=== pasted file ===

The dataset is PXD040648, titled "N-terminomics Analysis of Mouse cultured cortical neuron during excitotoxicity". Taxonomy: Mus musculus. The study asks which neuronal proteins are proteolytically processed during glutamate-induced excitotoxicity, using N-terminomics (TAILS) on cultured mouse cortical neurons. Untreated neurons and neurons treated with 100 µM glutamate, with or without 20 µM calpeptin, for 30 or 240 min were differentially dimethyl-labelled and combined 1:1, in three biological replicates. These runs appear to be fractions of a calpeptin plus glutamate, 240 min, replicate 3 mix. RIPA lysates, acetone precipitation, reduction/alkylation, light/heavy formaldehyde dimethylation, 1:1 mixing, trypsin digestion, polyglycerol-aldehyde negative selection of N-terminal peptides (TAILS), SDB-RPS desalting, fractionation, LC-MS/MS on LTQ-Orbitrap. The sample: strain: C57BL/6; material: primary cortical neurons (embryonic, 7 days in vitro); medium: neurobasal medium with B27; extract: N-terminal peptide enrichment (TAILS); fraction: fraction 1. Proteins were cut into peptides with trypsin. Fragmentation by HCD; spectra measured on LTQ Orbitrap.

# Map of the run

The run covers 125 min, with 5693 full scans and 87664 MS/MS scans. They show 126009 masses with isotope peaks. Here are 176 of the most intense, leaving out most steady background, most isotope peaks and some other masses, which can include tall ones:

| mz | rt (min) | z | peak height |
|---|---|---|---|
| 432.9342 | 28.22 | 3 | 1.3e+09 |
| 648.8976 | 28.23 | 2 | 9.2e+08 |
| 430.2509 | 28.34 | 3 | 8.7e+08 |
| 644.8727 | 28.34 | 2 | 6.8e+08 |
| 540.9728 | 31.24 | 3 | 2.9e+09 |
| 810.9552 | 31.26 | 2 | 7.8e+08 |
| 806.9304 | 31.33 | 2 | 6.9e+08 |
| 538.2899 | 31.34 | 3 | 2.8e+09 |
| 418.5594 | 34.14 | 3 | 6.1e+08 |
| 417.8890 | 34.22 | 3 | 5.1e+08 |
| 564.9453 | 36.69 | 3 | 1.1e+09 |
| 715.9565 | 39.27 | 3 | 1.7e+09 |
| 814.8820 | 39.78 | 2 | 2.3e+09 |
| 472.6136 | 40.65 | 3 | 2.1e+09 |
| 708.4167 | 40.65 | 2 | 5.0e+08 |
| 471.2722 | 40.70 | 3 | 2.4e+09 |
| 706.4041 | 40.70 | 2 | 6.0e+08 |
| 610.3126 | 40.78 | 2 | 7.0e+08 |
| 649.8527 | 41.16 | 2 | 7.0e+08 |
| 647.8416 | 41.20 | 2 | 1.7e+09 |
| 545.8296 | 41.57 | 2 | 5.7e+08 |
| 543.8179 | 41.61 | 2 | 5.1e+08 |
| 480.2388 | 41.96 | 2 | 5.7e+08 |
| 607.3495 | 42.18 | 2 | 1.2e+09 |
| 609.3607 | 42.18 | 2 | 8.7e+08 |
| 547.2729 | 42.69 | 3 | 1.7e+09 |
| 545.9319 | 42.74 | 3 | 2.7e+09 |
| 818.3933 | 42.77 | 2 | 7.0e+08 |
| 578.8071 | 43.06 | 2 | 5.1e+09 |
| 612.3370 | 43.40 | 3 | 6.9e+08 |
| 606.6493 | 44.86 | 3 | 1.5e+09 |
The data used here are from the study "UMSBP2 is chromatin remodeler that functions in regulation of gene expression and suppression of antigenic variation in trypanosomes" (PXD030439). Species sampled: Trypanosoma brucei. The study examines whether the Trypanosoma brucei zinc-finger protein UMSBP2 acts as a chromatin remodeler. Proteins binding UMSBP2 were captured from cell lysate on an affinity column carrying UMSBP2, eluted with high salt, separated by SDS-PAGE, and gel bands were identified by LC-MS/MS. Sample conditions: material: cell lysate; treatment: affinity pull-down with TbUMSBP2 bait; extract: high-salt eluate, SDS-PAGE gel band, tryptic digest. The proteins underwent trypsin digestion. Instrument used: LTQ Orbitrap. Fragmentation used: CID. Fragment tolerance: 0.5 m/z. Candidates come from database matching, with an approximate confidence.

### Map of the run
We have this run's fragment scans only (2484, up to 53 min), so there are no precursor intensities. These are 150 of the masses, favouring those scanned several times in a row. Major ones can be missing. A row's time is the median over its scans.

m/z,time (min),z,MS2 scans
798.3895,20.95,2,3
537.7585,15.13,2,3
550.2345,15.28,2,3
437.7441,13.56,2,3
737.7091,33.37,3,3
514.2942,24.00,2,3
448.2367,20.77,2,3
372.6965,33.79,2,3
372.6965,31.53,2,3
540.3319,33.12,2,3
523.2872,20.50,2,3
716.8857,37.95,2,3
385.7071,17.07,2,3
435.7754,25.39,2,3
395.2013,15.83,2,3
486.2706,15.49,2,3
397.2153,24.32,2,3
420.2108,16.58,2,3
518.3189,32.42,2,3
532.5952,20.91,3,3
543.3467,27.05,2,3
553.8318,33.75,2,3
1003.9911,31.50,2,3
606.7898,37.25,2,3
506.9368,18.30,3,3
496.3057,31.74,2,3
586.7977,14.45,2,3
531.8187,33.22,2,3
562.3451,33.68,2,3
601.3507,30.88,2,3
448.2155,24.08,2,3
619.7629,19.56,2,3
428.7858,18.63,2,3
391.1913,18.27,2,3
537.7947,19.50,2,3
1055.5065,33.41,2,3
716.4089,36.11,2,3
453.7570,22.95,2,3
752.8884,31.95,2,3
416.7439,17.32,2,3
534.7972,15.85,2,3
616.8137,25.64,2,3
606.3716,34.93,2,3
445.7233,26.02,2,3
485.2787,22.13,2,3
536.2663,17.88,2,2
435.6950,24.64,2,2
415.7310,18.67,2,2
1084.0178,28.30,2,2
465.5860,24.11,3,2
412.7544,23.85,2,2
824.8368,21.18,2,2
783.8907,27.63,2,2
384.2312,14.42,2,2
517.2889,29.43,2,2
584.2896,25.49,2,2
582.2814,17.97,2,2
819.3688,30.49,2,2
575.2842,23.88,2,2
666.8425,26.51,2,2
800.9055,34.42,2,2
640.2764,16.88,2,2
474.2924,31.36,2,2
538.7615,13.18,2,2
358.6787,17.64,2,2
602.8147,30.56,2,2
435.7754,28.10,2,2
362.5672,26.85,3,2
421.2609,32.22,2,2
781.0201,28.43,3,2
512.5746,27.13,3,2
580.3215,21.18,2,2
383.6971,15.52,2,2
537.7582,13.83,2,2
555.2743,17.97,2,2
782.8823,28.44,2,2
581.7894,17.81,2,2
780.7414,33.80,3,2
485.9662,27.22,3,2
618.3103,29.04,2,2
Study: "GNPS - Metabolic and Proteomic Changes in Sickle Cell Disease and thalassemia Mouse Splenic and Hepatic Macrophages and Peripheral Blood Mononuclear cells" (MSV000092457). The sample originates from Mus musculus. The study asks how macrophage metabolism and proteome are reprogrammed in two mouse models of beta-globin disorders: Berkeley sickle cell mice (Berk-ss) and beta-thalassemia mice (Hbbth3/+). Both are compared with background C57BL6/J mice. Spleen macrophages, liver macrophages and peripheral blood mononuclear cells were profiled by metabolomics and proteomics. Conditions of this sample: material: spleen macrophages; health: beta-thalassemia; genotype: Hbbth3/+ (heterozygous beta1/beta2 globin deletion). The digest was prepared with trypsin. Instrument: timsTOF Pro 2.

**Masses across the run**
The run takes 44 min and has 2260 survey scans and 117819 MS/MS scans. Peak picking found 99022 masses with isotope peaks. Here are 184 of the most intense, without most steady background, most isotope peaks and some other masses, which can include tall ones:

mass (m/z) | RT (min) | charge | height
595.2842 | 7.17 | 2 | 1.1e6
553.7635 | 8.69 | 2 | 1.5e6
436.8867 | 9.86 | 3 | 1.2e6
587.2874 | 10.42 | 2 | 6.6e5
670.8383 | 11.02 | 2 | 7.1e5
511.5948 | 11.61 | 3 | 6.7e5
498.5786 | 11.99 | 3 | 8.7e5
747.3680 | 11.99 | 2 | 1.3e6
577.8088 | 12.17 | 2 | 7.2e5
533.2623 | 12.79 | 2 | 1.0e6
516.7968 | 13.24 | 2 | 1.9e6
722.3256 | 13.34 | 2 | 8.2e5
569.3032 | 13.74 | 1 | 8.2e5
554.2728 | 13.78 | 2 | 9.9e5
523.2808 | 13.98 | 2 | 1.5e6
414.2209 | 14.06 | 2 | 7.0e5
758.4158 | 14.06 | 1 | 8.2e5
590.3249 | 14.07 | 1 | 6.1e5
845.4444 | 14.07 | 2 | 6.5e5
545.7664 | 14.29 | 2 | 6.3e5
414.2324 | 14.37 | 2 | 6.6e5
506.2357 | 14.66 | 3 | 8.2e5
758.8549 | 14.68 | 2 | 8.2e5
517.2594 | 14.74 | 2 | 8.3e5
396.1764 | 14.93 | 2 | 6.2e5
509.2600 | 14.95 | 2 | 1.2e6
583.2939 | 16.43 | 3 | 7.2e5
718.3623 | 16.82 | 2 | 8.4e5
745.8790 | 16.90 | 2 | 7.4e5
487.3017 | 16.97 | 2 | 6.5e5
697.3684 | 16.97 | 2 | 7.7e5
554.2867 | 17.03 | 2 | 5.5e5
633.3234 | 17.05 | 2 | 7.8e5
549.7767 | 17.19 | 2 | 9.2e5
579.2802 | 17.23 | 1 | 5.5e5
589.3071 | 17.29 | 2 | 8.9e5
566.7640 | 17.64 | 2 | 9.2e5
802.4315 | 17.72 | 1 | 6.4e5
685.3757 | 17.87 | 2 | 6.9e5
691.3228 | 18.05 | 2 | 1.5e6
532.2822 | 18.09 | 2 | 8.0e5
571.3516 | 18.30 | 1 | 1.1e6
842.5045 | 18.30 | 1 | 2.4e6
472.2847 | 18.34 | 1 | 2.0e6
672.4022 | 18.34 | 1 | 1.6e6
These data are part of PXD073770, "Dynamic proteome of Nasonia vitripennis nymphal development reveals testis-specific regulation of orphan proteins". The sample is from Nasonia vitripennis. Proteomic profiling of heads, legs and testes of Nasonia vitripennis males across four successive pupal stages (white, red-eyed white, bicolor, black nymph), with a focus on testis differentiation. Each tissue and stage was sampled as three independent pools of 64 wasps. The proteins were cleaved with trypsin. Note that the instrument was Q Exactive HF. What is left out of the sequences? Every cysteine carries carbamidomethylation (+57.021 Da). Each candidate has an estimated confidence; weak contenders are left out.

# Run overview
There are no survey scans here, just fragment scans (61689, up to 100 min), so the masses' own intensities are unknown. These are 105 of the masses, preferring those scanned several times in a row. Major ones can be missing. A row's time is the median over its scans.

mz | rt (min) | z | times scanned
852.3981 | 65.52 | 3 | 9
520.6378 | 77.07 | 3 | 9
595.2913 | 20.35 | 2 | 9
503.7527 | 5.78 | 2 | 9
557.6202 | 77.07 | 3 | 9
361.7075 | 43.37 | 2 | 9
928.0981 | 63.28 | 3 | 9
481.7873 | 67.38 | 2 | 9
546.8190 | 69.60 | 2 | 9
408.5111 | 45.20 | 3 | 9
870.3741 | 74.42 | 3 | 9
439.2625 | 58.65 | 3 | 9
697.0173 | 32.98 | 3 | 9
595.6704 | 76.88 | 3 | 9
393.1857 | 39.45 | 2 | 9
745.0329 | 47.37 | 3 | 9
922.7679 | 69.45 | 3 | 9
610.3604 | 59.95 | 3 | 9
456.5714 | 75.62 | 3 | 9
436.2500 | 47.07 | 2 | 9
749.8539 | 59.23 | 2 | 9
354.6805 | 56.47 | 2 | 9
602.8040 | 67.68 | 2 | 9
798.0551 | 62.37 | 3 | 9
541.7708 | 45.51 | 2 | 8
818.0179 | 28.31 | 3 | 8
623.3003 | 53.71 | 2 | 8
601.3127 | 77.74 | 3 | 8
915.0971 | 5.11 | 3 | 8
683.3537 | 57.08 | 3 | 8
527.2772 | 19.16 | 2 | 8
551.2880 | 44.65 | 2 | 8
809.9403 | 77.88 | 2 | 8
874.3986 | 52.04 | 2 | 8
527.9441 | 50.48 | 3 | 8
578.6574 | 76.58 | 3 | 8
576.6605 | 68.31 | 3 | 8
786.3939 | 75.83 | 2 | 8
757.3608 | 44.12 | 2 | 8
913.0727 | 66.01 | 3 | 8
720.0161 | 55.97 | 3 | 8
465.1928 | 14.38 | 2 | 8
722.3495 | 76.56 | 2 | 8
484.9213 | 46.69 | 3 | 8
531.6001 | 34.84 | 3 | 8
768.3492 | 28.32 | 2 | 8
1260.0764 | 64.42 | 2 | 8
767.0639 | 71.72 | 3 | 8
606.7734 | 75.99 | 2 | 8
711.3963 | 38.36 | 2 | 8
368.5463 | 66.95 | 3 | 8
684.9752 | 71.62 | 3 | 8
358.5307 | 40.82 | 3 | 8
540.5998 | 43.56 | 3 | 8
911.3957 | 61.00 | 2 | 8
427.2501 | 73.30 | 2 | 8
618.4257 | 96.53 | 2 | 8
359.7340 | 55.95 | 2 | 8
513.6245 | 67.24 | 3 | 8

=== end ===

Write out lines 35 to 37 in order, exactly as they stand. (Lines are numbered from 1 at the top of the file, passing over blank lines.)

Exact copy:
| 612.3370 | 43.40 | 3 | 6.9e+08 |
| 606.6493 | 44.86 | 3 | 1.5e+09 |
The data used here are from the study "UMSBP2 is chromatin remodeler that functions in regulation of gene expression and suppression of antigenic variation in trypanosomes" (PXD030439). Species sampled: Trypanosoma brucei. The study examines whether the Trypanosoma brucei zinc-finger protein UMSBP2 acts as a chromatin remodeler. Proteins binding UMSBP2 were captured from cell lysate on an affinity column carrying UMSBP2, eluted with high salt, separated by SDS-PAGE, and gel bands were identified by LC-MS/MS. Sample conditions: material: cell lysate; treatment: affinity pull-down with TbUMSBP2 bait; extract: high-salt eluate, SDS-PAGE gel band, tryptic digest. The proteins underwent trypsin digestion. Instrument used: LTQ Orbitrap. Fragmentation used: CID. Fragment tolerance: 0.5 m/z. Candidates come from database matching, with an approximate confidence.